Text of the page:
The Weakerthans – Civil Twilight
Shadrach Kabango, a young rapper from London, Ontario conjures memories of De La Soul at their creative peak. Definitely a good thing. He’s the first hip-hop artist nominated since the inaugural awards, when Cadence Weapon (a favorite to win that year) and K’Naan both appeared. Shad’s nominated album The Old Prince is fun and inventive while keeping Shad’s relaxed, playful flow at the forefront. Like Junior Boys last year, I think Shad has a good shot because his music is unique outside of the rest of the nominees. That definitely helps his chances.
Shad – The Old Prince Still Lives At Home
Basia Bulat has been very steadily building a name for herself over the past couple years with consistent touring and great performances. Oh, My Darling, her debut, just barely slipped in under the deadline, being released last June on Rough Trade. The record is a tender collection of songs with great production that emphasizes Bulat’s gorgeous voice. You can hear shades of bluegrass, gospel, folk and straight up pop. Trajectory wise, winning the award would cap off what has been a successful eighteen months for the 24 year old and I think that is a strong possibility.
Basia Bulat – In The Night
The former Manitoba a.k.a Daniel Snaith makes the shortlist with his beautiful album Andorra. So much can be said about this album. An amalgam of dream pop, shoegazer, experimental electronica, and even late 60s mod leanings, it never ceases to be surprising and engrossing. I strongly think I am going to regret placing this record third in my predictions but I feel that his strong track record actually hurts his chances somewhat. I just have this feeling that this record is going to be overlooked by the judges.
Caribou – Melody Day
Holy Fuck @ Lollapalooza (more by Bao Nguyen)
When the shortlist was announced, there were three bands that jumped out as being favorites to win and Holy Fuck was one of them. LP is an enjoyable sonic exploration that is complex without being pretentious. And while it certainly has it’s dense moments, it always maintains a level of fun. Since the announcement of the shortlist, Holy Fuck made headlines in the Canadian news after certain arts funding programs were cut from the federal budget. As opposed to having an intelligent debate about government financing the arts, the conservative government just shut down the grants and pointed to the Toronto sound manipulators as a reason/scapegoat. I felt that before this flap they had a good chance to win and in a cynical way I think this only improves it. On top of being a great record, their selection can also serve as a protest towards the conservative government and their apparent attack on the arts.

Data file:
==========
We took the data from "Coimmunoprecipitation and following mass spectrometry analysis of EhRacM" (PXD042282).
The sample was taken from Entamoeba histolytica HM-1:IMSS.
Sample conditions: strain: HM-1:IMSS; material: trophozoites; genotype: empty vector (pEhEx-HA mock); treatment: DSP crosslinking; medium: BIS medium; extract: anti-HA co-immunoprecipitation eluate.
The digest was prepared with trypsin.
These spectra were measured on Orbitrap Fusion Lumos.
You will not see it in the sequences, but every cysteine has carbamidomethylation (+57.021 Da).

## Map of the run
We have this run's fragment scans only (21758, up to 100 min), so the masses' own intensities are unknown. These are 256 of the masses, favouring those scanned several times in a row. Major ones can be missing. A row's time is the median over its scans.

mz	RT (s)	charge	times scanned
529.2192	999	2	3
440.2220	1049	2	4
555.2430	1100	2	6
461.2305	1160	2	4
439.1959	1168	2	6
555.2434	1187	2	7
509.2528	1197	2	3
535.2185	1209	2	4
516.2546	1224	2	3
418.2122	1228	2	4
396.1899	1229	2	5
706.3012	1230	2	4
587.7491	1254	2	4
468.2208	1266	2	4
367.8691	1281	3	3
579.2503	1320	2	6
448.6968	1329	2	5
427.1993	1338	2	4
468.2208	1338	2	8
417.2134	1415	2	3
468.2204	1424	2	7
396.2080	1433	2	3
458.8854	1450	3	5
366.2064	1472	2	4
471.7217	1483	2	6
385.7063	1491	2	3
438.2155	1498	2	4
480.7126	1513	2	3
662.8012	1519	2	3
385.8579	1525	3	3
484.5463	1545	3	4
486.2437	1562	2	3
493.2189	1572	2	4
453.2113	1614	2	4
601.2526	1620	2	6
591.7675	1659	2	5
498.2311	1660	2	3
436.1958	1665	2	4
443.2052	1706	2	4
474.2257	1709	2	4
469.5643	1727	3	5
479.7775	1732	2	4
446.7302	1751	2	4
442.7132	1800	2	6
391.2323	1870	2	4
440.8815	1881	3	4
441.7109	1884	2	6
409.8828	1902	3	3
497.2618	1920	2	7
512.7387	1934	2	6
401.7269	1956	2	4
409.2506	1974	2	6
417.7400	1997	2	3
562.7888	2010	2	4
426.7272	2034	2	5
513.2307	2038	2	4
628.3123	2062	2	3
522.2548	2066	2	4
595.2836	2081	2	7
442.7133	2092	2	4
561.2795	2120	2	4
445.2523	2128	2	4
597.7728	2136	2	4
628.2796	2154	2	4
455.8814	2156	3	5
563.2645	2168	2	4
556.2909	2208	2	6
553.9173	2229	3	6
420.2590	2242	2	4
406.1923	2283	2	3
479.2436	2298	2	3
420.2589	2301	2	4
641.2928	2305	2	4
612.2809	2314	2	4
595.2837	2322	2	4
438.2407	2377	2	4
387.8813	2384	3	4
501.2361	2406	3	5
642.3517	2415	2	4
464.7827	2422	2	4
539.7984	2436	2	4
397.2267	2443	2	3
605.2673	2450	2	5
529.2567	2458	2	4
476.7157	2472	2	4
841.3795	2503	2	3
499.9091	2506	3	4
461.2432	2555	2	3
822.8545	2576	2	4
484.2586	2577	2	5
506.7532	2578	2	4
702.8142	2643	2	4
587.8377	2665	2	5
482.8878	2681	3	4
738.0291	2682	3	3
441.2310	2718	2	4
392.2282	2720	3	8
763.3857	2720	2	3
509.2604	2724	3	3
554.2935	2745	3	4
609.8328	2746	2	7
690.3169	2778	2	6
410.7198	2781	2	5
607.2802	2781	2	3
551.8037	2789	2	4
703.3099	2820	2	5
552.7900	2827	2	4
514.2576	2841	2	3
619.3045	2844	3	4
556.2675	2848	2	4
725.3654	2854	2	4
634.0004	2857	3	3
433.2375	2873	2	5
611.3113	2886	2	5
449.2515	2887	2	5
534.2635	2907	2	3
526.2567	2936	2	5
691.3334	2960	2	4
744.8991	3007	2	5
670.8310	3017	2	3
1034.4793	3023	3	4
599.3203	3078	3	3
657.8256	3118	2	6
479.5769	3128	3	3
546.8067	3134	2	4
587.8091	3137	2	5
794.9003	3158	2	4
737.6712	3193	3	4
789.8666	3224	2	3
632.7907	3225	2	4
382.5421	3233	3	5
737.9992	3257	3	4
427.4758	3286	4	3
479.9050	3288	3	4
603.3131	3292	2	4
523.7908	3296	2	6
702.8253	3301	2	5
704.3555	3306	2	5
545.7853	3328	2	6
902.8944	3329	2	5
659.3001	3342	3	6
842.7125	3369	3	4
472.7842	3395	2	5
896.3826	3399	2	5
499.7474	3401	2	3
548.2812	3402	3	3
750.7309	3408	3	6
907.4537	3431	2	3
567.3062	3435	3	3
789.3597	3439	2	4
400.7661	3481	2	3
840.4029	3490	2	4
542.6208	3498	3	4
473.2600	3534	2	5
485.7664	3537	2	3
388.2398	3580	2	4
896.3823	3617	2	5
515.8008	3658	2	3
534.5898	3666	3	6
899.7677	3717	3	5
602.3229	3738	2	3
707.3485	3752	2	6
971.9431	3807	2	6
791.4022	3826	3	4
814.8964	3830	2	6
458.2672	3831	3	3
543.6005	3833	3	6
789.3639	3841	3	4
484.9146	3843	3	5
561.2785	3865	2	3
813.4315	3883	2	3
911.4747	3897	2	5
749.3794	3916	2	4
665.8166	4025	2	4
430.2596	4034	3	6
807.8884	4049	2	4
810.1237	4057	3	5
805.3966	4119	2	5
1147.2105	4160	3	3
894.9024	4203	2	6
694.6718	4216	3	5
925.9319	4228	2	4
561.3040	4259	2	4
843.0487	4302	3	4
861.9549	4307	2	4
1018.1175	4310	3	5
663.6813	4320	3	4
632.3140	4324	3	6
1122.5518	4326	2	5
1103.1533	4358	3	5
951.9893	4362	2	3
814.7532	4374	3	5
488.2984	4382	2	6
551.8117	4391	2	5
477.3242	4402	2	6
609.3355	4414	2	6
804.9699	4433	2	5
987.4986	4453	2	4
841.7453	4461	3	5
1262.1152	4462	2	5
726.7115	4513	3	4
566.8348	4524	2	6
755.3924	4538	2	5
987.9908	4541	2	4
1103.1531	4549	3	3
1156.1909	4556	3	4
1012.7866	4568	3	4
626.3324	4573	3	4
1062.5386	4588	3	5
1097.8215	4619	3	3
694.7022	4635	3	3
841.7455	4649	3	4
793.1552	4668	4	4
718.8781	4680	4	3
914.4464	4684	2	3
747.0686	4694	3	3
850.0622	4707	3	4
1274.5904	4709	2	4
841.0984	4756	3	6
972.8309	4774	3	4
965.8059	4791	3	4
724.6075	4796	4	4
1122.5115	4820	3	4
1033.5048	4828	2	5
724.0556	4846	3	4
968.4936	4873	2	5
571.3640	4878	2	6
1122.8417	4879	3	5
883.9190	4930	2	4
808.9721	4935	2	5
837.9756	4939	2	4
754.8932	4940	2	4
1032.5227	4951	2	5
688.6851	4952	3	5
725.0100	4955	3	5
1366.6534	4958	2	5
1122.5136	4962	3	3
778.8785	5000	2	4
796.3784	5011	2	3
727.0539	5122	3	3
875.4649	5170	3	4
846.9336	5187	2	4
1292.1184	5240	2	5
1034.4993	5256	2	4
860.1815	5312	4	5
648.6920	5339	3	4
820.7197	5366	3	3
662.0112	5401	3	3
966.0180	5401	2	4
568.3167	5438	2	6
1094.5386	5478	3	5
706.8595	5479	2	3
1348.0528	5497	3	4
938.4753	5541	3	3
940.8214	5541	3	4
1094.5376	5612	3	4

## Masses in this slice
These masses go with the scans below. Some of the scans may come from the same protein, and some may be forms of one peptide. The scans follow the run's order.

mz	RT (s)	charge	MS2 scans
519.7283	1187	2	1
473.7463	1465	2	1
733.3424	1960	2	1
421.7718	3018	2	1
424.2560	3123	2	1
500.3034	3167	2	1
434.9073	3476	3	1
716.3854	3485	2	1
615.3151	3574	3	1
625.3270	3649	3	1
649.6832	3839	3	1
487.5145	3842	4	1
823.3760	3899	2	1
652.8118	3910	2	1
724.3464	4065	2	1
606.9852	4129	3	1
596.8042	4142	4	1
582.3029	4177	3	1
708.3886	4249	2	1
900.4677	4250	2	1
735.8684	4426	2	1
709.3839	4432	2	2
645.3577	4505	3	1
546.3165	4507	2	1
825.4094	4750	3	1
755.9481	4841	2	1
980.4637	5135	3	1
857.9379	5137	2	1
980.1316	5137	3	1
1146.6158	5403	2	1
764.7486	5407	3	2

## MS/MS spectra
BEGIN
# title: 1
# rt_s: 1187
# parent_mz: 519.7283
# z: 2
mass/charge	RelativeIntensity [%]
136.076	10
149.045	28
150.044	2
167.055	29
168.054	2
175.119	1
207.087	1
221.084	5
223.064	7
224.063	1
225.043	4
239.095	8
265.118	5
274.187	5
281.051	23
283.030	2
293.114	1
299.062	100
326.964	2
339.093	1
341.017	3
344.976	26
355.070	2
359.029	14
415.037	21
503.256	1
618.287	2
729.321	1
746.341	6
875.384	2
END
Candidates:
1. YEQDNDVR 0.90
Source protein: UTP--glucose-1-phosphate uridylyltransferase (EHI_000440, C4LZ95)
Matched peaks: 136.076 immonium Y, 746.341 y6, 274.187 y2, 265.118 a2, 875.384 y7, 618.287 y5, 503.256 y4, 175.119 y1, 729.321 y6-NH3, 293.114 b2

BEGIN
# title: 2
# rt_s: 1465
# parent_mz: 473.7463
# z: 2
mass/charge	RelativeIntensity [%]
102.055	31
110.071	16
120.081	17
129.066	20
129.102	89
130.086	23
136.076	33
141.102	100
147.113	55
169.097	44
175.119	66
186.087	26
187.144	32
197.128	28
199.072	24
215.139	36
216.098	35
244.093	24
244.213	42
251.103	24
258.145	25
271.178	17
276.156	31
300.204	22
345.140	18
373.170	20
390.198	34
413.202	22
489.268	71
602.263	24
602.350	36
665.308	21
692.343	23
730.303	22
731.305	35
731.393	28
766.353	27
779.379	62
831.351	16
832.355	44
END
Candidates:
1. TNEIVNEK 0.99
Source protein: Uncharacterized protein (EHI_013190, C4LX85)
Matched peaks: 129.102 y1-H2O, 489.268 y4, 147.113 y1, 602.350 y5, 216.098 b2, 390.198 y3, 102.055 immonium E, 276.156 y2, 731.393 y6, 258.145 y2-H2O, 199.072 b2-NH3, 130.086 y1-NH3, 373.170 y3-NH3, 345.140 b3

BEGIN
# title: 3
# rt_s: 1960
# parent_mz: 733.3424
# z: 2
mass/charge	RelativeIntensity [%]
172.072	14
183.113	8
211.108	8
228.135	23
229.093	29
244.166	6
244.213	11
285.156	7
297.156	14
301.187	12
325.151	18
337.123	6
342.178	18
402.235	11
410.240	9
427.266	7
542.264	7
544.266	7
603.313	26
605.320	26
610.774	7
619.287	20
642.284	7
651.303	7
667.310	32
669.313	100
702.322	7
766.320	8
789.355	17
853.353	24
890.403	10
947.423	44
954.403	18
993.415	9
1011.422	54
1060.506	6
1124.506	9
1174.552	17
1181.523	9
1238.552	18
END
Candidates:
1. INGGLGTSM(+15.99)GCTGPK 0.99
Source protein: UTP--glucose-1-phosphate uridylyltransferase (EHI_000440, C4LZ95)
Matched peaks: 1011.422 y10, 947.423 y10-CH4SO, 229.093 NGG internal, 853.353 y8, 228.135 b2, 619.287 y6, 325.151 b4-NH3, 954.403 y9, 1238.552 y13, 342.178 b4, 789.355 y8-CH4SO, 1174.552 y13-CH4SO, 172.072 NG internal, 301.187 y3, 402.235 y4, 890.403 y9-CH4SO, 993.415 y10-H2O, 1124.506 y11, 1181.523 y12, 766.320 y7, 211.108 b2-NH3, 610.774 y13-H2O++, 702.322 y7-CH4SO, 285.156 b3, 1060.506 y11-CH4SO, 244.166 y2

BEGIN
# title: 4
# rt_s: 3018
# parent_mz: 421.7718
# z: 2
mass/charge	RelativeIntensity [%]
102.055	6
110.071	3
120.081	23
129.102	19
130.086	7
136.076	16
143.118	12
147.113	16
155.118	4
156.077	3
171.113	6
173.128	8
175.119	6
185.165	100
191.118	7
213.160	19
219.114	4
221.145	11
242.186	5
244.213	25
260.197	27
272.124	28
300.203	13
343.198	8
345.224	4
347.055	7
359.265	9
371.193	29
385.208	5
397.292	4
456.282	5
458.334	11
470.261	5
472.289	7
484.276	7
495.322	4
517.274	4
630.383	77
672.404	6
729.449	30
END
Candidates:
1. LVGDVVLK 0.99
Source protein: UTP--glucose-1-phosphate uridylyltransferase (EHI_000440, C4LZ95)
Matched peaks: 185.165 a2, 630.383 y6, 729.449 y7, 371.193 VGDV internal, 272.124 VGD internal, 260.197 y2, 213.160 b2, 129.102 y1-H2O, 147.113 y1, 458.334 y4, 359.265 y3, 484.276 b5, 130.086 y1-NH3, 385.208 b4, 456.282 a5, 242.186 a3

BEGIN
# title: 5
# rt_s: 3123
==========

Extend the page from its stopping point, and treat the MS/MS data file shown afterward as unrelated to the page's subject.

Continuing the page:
Holy Fuck – Lovely Allen
Plants and Animals
Secret City Records, despite being a relatively new label, has also carved a niche for itself on the Polaris shortlist. Though they only have five artists on their roster and a handful of releases, this is their third shortlist nomination, having two last year with Miracle Fortress and eventual winner Patrick Watson. I’ve written a lot about Plants and Animals over the last year or so. There is really nothing new I can add to what I’ve already said. Parc Avenue is an album that perfectly bridges classic rock and indie rock, baroque maneuvers and gentle ruminations. Despite playing as a band for eight years, this is their debut record so their pick as the winner would give the judges an opportunity to award a band that is both long suffering and new on the scene. All told, I am picking Plants and Animals for the same reason I picked Feist last year; it is my favorite record among all the nominees. So here’s to Plants and Animals, my pick for the 2008 Polaris Music Prize.
Plants & Animals – Feedback In The Field
Who are you rooting for?